People in Italian town protest opening of reception center for teenage migrants (VIDEOS)
The demonstrators oppose the project sponsored by the Red Cross, saying they are concerned that the teenagers, who are 14 to 15 years old, would behave badly and potentially get involved in crime. They also told Mayor Enrico Ioculano they do not want their municipality to pay for the children’s housing and education.
“Until December 31, some 142,000 euros have been allocated for the minors – who are not even really minors, as [the real] minors [are] located in neighboring municipalities. Why do we have to support them?” one protester said.
Ioculano, who came to the protesters, said he did not support the opening of the center either, but that there is a legal obligation.
“I might agree with you. However there is a legal obligation that requires local authorities – and this applies to the whole of Italy – that, wherever is denoted as having minors present, that municipality must bear the costs. It’s not like the municipality is happy to do so,” he said. “I am not happy to pay this money. Do you understand? Nevertheless, it is a law obligation.”
The Red Cross decided to postpone the beginning of the construction work over the protest, the daily Il Giorannale reported. The protesters said they would gather again on Saturday.
The protesters also agreed to take their objections to Silvana Tizzano, the prefect of Imperia province, where the town is located. It is a small mountainous region on the coast bordering France. Cross-border tourism has traditionally been a major industry for Ventimiglia, so the choice of location for the refugee center in the tourist area further fueled the protests.
Protest organizers say they have collected over a thousand signatures for a petition calling on construction to be blocked, which represents a large portion of Ventimiglia’s population of 25,000.
The anti-refugee protest in Ventimiglia is far from being isolated. Italy is the primary destination for asylum-seekers trying to reach Europe from Libya, and has received over 90,000 this year alone. The cost of resettling the refugees is hurting the already-strained Italian economy, with many citizens accusing the EU of failing to redistribute the burden among all members of the EU.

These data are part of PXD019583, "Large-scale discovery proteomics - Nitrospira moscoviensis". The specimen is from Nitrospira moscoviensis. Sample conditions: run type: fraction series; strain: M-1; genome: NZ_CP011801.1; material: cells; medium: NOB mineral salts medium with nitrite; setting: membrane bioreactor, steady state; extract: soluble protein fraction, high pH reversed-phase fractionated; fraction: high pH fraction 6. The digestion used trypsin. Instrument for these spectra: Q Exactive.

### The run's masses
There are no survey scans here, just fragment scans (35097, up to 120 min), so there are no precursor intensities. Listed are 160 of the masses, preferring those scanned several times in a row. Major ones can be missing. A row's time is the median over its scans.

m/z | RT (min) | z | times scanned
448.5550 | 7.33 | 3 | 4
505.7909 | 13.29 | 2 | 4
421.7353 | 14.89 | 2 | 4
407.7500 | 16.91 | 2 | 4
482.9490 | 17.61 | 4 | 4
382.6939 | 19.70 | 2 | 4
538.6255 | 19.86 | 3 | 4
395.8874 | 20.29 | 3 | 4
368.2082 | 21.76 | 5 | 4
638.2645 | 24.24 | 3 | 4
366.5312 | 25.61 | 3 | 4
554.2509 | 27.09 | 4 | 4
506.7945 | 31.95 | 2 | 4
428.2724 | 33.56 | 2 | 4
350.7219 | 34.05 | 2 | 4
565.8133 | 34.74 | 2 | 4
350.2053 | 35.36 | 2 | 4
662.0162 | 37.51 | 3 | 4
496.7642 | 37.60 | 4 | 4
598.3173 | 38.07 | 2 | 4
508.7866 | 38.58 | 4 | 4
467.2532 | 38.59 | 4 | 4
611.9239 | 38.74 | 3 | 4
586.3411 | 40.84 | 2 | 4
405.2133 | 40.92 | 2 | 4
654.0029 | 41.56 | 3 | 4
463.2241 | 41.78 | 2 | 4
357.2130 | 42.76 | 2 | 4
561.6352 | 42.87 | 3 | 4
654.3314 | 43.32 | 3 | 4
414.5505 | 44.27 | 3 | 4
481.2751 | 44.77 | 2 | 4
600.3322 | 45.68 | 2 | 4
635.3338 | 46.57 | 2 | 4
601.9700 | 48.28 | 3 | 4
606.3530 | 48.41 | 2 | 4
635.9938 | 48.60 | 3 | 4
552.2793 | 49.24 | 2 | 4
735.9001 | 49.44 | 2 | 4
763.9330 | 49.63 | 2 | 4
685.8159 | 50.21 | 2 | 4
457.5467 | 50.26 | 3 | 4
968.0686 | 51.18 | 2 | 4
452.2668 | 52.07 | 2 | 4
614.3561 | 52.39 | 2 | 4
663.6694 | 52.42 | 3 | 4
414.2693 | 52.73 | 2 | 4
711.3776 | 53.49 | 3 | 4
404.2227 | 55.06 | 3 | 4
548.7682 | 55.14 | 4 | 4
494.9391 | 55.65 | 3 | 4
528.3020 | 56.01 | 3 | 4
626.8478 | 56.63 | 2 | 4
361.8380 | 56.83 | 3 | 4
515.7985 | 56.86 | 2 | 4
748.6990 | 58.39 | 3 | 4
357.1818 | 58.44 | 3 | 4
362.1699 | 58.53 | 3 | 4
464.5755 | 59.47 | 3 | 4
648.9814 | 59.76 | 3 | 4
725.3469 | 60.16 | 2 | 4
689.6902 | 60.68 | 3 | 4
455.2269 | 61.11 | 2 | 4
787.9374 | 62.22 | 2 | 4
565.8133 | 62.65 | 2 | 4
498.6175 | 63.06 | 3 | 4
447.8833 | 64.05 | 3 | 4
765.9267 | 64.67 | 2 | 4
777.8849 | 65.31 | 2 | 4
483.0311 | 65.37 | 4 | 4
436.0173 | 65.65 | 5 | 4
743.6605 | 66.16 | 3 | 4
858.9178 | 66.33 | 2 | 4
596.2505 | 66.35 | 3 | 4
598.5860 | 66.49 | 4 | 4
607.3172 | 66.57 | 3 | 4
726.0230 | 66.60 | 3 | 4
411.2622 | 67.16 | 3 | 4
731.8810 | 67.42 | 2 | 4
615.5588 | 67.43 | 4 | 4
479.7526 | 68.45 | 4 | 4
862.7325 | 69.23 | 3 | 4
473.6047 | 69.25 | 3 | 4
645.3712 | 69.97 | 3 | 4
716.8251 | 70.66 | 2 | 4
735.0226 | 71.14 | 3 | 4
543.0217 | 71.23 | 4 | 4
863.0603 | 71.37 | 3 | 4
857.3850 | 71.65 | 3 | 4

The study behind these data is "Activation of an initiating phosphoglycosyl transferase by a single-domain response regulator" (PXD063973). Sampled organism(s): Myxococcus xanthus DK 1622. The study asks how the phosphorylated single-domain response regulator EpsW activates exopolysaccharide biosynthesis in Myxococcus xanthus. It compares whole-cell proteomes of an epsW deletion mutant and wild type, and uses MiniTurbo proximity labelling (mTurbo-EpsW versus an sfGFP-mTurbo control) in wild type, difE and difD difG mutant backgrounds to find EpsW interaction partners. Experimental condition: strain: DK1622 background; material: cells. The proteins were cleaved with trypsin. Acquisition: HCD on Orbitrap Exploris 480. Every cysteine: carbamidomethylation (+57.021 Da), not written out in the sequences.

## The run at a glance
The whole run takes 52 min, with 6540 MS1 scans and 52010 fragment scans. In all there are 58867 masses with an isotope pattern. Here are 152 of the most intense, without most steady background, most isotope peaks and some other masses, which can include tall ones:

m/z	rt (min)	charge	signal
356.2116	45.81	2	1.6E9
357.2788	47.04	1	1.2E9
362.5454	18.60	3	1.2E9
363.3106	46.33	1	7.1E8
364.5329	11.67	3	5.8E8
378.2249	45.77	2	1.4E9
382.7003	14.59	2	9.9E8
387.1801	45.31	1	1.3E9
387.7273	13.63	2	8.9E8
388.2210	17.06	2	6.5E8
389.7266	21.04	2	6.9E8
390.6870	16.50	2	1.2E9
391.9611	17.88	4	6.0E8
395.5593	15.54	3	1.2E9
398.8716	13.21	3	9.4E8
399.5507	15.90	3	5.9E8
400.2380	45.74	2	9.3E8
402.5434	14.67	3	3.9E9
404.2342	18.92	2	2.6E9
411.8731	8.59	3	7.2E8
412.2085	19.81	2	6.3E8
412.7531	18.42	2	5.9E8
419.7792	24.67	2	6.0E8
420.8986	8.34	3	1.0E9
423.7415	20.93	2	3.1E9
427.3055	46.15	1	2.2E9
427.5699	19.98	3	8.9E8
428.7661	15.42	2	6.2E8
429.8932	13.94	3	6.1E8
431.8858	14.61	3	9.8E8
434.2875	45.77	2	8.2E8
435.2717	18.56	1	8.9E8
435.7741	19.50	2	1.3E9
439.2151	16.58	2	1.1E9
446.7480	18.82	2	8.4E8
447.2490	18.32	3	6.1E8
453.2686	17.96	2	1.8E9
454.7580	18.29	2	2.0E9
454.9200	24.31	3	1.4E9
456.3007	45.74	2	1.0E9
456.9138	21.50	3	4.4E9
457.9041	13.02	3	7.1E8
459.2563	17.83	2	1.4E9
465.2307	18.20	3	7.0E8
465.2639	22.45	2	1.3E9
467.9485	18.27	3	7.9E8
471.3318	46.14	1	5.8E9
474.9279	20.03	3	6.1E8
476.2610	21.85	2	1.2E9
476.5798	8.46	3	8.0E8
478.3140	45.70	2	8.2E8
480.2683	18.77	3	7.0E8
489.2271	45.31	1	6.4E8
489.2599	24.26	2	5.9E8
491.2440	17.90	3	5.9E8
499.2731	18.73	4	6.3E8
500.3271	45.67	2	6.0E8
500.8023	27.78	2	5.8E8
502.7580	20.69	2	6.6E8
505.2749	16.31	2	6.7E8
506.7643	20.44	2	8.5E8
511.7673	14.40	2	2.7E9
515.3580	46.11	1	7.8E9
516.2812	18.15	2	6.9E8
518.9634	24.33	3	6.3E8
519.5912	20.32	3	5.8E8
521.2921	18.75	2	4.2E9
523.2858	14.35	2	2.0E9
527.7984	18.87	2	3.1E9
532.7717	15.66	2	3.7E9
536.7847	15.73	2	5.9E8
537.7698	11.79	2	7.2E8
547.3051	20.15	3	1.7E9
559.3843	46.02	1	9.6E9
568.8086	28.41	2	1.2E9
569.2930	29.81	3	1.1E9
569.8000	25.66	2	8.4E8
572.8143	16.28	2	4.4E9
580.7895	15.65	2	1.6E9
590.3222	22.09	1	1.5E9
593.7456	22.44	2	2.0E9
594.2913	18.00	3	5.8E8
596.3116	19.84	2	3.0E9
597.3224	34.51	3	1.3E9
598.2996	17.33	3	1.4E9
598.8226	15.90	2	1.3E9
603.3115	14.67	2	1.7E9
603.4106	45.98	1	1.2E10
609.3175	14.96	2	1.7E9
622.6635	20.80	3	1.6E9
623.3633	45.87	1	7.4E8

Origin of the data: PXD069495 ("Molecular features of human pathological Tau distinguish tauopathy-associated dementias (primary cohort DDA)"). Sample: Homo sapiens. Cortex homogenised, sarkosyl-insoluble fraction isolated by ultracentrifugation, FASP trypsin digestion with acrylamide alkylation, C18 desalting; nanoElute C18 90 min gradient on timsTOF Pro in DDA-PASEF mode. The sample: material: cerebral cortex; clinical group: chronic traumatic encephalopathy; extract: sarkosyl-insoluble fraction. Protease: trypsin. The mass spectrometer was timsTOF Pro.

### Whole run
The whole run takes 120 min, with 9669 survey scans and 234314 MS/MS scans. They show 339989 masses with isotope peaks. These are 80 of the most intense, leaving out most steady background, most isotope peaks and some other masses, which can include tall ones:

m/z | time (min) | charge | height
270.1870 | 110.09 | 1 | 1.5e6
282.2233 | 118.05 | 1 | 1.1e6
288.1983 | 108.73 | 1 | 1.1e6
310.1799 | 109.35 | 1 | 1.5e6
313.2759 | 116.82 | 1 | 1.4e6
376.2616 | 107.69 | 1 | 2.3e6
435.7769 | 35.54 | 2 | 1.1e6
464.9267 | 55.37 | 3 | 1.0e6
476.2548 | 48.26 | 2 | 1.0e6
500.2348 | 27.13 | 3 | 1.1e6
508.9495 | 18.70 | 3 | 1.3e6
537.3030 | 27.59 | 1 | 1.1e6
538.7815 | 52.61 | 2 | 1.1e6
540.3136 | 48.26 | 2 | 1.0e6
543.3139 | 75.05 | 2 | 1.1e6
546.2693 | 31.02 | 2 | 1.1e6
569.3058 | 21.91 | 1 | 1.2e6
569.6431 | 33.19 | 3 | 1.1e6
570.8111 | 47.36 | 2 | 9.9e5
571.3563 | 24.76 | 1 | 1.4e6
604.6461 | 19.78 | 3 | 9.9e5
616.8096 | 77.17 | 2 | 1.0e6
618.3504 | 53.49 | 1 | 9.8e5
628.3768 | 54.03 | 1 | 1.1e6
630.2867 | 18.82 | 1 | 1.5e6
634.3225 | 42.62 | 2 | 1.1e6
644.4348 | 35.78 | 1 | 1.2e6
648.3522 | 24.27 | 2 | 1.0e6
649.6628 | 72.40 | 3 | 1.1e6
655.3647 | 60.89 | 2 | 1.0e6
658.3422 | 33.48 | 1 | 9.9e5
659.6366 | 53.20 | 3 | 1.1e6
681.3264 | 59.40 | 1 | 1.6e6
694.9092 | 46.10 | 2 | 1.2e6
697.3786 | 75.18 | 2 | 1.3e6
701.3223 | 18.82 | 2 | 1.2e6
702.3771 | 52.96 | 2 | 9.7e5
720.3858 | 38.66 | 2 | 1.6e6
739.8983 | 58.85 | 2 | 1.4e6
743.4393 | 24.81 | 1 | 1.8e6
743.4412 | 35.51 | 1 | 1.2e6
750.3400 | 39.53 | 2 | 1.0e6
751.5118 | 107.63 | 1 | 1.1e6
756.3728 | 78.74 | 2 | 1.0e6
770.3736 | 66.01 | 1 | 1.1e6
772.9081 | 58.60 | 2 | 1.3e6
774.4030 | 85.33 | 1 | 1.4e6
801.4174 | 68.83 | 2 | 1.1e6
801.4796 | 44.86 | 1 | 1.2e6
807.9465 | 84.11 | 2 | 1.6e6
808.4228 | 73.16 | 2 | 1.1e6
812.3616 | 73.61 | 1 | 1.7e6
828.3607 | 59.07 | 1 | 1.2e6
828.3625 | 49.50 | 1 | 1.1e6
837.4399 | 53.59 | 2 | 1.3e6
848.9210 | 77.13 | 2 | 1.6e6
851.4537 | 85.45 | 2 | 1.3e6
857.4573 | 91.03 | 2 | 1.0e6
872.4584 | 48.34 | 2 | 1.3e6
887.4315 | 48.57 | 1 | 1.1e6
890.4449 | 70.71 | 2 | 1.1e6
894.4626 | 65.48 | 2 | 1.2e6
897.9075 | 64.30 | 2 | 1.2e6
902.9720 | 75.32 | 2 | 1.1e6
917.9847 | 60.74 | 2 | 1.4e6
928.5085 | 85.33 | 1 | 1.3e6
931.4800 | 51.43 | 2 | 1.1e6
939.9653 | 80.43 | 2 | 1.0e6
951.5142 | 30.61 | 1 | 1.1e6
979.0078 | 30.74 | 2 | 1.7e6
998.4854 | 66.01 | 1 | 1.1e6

The events in Ventimiglia are a “terrible tragedy” for both the refugees and the local population, Keith Best, former Vice Chair European Council on Refugees and Exiles, told RT.
“Nobody wants [the asylum seekers] in their backyard anymore, and it’s true throughout Europe. And we’ve seen a disgraceful derogation of any kind of humanitarian obligation to help people fleeing from most terrible spots in the world,” he said.
But Best added that he also has “enormous sympathy for the people of Ventimiglia. Nobody in this quiet, peaceful and touristic town wants to see thousands of foreigners descending upon them and, in their view, making their streets less safe.”
With Italy struggling to cope with the migrant influx, “the lack of food and clothing… clearly is going to lead people to desperate measures,” he added.
The EU is to blame for the situation with refugees, Best said, adding, “It’s only when there’s a real sense of solidarity in Europe that we’re going to see some of these problems resolved.”